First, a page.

Of course given that this is Super Street Fighter IV, the meat of the package is obviously the multi-player modes and the game doesn't disappoint here. Not only can you compete against your opponents locally, you can also take on players from all over the world via the Internet Versus mode. Jumping into matches, both locally and online, is quick and painless, with the online play being surprisingly smooth and lag free. You can even use the same type of customisations found in the single-player mode to tweak the one-on-one matches exactly to your liking. And if you've got a friend with a 3DS system but no game on hand, you can have them download the game to their 3DS and play as Ryu, or even allow them to watch your match against another opponent on their own 3DS using Channel Live! mode.
Not satisfied with just the versus fighting modes, Capcom has also introduced the Figurines feature. Here you can earn statuettes by winning matches and earning HP points, which earn you chances to spin the wheel to win various character figurine trophies depending on where the wheel stops. This will allow you to set up a team of Figurine fighters for StreetPass mode: should you pass another 3DS owner who's done the same, your figurines and your opponent's will act out a trophy battle between the two sides. This is yet another fun way to earn more points to see if you can collect all 500 of the figurines. As silly as this feature might sound to some, it's actually a fun way to make use of StreetPass, not to mention give you some incentive to keep coming back to play more matches.
As for the main game, most of the time you'd swear you were playing the console version. The fighting engine and control response in the game are top shelf all the way and the addition of the touchscreen special moves only makes the game even more accessible to a wider audience of players. Toss in an outstanding online mode and the added special features of the 3DS system itself, and you've got what is hands-down the most feature-packed portable fighting game ever crafted and one that will keep you coming back for more.
The backdrops in Super Street Fighter IV were already works of art on the console releases, but Capcom has really outdone itself with the 3D presentation of the game. While they have done away with the animations going on in the backgrounds, leaving people frozen in time with their hands in the air and elephants standing motionless, the depth and realism the 3D brings to the table more than makes up for the omission. And as amazing as the scenery looks, the characters and their various move sets are every bit as impressive. There's no doubt that developers are just beginning to come to grips with using the 3D technology of the system, but for a first effort, Super Street Fighter IV 3D Edition really shines.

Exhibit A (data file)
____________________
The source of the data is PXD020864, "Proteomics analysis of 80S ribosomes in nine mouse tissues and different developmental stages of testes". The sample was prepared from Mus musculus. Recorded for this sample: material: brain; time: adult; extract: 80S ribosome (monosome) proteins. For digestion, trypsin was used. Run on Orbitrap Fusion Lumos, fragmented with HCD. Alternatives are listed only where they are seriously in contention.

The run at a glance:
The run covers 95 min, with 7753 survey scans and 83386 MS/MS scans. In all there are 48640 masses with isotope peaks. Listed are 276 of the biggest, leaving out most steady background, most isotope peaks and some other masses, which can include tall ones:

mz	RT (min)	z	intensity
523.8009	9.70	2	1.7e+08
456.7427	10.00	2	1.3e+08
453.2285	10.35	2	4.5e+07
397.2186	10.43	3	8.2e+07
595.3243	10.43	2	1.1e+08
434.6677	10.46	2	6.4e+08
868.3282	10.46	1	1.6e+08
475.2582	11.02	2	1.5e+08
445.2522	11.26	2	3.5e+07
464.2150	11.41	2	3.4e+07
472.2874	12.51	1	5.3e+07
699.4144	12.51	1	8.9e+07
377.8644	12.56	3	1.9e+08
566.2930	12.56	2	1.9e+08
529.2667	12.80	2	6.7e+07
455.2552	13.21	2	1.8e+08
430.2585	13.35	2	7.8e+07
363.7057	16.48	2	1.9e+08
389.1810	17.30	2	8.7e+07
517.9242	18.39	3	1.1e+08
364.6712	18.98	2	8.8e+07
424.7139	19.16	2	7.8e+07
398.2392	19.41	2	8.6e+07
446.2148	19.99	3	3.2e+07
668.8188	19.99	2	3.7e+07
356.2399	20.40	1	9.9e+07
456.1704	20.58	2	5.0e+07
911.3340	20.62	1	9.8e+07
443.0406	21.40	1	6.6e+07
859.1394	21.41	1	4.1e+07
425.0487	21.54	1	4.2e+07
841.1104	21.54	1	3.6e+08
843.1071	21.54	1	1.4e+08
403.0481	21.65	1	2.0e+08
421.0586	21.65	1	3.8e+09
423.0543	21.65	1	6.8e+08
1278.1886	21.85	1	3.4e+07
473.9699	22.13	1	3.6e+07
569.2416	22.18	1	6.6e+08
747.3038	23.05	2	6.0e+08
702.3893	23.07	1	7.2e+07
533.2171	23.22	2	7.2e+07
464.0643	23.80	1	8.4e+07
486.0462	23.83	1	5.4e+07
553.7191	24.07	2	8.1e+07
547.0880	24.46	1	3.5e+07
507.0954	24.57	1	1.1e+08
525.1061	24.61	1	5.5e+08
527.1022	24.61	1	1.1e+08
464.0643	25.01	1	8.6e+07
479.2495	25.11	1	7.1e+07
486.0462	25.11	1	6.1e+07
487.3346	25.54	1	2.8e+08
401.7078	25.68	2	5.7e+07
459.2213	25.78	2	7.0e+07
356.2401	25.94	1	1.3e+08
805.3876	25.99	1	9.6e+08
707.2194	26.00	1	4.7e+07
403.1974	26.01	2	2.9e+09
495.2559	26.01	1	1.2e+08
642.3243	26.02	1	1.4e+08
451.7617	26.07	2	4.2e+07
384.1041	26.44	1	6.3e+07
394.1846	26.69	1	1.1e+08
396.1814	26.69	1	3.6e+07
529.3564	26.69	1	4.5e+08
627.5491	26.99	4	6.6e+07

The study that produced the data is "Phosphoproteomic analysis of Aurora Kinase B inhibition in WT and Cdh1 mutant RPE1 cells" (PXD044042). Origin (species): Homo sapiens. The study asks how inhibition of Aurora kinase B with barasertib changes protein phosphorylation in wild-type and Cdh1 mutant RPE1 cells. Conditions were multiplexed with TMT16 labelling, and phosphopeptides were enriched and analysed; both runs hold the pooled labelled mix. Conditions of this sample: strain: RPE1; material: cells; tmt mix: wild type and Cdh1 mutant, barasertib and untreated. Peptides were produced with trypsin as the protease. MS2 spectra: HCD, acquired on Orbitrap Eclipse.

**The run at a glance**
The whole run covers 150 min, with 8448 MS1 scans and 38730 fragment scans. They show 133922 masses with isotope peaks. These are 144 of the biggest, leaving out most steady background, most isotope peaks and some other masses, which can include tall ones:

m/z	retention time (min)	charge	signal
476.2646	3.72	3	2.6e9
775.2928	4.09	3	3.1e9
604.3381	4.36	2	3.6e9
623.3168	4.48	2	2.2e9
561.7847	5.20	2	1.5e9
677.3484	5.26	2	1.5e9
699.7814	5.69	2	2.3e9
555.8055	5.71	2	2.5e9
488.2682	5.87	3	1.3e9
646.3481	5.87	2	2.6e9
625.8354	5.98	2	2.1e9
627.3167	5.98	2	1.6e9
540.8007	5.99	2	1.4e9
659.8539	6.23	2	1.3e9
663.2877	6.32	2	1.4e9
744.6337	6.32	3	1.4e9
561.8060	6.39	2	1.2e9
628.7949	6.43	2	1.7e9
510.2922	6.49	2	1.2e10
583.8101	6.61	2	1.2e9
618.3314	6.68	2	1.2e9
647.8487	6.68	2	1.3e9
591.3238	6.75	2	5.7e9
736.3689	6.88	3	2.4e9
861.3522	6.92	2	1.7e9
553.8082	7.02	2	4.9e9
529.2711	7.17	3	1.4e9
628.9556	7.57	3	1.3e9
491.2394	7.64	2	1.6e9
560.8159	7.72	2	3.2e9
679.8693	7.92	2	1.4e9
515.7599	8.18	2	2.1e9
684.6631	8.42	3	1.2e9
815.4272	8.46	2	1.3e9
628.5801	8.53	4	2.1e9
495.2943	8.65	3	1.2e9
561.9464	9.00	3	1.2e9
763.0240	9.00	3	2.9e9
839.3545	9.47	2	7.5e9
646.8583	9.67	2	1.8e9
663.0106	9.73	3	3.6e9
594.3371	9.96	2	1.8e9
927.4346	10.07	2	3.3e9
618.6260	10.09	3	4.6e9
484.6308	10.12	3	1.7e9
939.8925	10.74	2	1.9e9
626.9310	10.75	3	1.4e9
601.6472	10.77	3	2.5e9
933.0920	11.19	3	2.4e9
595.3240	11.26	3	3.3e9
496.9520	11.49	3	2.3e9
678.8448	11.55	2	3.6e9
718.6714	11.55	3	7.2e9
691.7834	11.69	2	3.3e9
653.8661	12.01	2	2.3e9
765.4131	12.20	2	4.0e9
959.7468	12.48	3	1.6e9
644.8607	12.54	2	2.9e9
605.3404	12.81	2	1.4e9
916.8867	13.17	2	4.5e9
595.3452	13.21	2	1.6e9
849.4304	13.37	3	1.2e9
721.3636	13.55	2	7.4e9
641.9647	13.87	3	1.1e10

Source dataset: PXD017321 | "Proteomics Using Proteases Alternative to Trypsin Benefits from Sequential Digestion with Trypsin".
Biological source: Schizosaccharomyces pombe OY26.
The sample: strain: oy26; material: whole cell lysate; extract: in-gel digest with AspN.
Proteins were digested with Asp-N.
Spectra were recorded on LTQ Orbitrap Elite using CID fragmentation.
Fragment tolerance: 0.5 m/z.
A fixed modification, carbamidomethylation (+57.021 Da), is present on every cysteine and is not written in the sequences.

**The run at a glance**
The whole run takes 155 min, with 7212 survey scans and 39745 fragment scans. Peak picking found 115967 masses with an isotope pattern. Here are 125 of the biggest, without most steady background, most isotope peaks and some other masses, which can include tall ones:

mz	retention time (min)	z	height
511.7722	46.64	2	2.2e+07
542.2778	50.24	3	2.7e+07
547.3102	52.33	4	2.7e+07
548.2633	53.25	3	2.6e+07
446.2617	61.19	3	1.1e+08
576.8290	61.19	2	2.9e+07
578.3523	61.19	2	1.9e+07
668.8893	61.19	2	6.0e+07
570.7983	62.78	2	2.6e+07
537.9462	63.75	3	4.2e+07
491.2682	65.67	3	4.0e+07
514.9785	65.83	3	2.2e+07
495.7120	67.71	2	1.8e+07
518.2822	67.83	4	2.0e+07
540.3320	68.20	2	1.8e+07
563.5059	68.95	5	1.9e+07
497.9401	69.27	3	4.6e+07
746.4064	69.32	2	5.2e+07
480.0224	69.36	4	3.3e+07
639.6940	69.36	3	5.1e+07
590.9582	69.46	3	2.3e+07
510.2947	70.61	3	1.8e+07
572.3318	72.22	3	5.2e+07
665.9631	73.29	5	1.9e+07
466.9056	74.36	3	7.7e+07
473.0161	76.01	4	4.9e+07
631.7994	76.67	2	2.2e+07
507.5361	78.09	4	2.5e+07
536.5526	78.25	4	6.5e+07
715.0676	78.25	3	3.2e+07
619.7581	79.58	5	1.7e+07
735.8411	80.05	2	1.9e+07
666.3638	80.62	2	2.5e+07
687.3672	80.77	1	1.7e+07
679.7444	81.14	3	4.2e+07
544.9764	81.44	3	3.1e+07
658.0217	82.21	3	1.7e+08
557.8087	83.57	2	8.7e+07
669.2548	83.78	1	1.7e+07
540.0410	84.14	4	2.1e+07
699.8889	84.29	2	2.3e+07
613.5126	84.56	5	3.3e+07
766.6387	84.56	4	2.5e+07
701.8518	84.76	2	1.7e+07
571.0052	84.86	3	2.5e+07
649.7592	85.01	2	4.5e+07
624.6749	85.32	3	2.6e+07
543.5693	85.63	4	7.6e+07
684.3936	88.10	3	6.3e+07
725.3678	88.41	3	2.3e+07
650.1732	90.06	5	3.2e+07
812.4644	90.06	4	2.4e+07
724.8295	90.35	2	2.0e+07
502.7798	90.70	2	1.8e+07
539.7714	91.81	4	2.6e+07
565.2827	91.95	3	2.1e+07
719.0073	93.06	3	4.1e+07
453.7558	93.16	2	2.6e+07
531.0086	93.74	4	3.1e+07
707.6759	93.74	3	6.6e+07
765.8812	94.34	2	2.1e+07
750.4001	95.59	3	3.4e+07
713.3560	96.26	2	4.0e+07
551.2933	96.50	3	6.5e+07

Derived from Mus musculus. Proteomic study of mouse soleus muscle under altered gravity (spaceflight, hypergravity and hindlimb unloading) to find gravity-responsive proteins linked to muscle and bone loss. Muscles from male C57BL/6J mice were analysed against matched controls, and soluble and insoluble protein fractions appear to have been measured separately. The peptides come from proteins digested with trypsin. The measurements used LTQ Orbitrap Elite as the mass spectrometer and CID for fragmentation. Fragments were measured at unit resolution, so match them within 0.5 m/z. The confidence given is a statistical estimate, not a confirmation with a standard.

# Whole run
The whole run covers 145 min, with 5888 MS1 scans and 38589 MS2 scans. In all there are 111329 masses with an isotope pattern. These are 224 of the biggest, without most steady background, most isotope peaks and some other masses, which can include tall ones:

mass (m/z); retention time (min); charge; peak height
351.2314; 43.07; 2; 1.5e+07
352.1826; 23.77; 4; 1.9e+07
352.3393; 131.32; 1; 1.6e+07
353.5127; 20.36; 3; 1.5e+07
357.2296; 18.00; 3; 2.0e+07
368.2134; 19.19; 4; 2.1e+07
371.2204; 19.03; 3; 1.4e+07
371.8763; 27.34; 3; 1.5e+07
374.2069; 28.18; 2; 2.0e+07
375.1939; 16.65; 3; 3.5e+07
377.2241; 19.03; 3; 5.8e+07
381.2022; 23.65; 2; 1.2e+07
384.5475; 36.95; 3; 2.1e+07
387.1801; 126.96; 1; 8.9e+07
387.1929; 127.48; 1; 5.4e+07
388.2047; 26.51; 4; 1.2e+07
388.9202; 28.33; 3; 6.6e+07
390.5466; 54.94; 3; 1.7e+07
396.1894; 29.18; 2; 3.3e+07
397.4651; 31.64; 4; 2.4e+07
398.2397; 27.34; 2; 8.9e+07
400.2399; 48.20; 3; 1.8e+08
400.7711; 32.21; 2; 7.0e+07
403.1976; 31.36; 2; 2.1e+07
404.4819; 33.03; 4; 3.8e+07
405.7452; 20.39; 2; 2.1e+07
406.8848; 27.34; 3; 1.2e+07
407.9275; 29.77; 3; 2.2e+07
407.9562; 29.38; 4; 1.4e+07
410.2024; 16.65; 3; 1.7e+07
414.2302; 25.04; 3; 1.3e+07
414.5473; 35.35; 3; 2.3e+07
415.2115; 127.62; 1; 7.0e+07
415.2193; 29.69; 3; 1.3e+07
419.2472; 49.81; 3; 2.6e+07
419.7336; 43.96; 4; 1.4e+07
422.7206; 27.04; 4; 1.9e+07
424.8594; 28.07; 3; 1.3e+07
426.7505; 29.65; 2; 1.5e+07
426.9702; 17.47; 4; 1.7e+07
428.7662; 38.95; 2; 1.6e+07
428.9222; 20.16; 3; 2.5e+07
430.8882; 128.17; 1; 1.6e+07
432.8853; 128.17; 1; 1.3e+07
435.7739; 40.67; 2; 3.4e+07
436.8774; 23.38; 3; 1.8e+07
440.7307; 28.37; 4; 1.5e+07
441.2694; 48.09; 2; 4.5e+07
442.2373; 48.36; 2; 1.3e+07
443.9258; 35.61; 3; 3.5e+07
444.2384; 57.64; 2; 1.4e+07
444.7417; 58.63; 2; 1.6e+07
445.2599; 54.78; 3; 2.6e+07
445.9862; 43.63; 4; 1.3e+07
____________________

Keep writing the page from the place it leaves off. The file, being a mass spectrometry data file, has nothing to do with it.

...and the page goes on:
The Street Fighter series has always had a knack for featuring some of the best music tracks available in a fighting game and this 3DS release is no exception. Everything from synthesised rock to the techno-infused numbers do a superb job of carrying the mood and intensity of the action taking place on-screen and features a surprising degree of stereo separation. The developers have even managed to squeeze in quite a few pieces of character dialogue for each of the 35 fighters to further liven up the audio package. Even as great as the original Street Fighter II soundtrack was, this one here might actually give it a run for its money.
It would be easy to sit here and pick apart all of the things that Super Street Fighter IV 3D Edition doesn't do, but the truth is, Capcom has somehow been able to miraculously squeeze every bit of bone-crushing fighting action onto the portable screen of the 3DS and still managed to toss in a staggering number of added features and options to go along with it. Even losing a few frames of character and background animations is a small price to pay for the stunning 3D visuals. Video game fans have waited a long time for a portable fighting game experience that could actually live up to the standards of those found on the current home consoles, and thanks to Capcom, that day has finally arrived.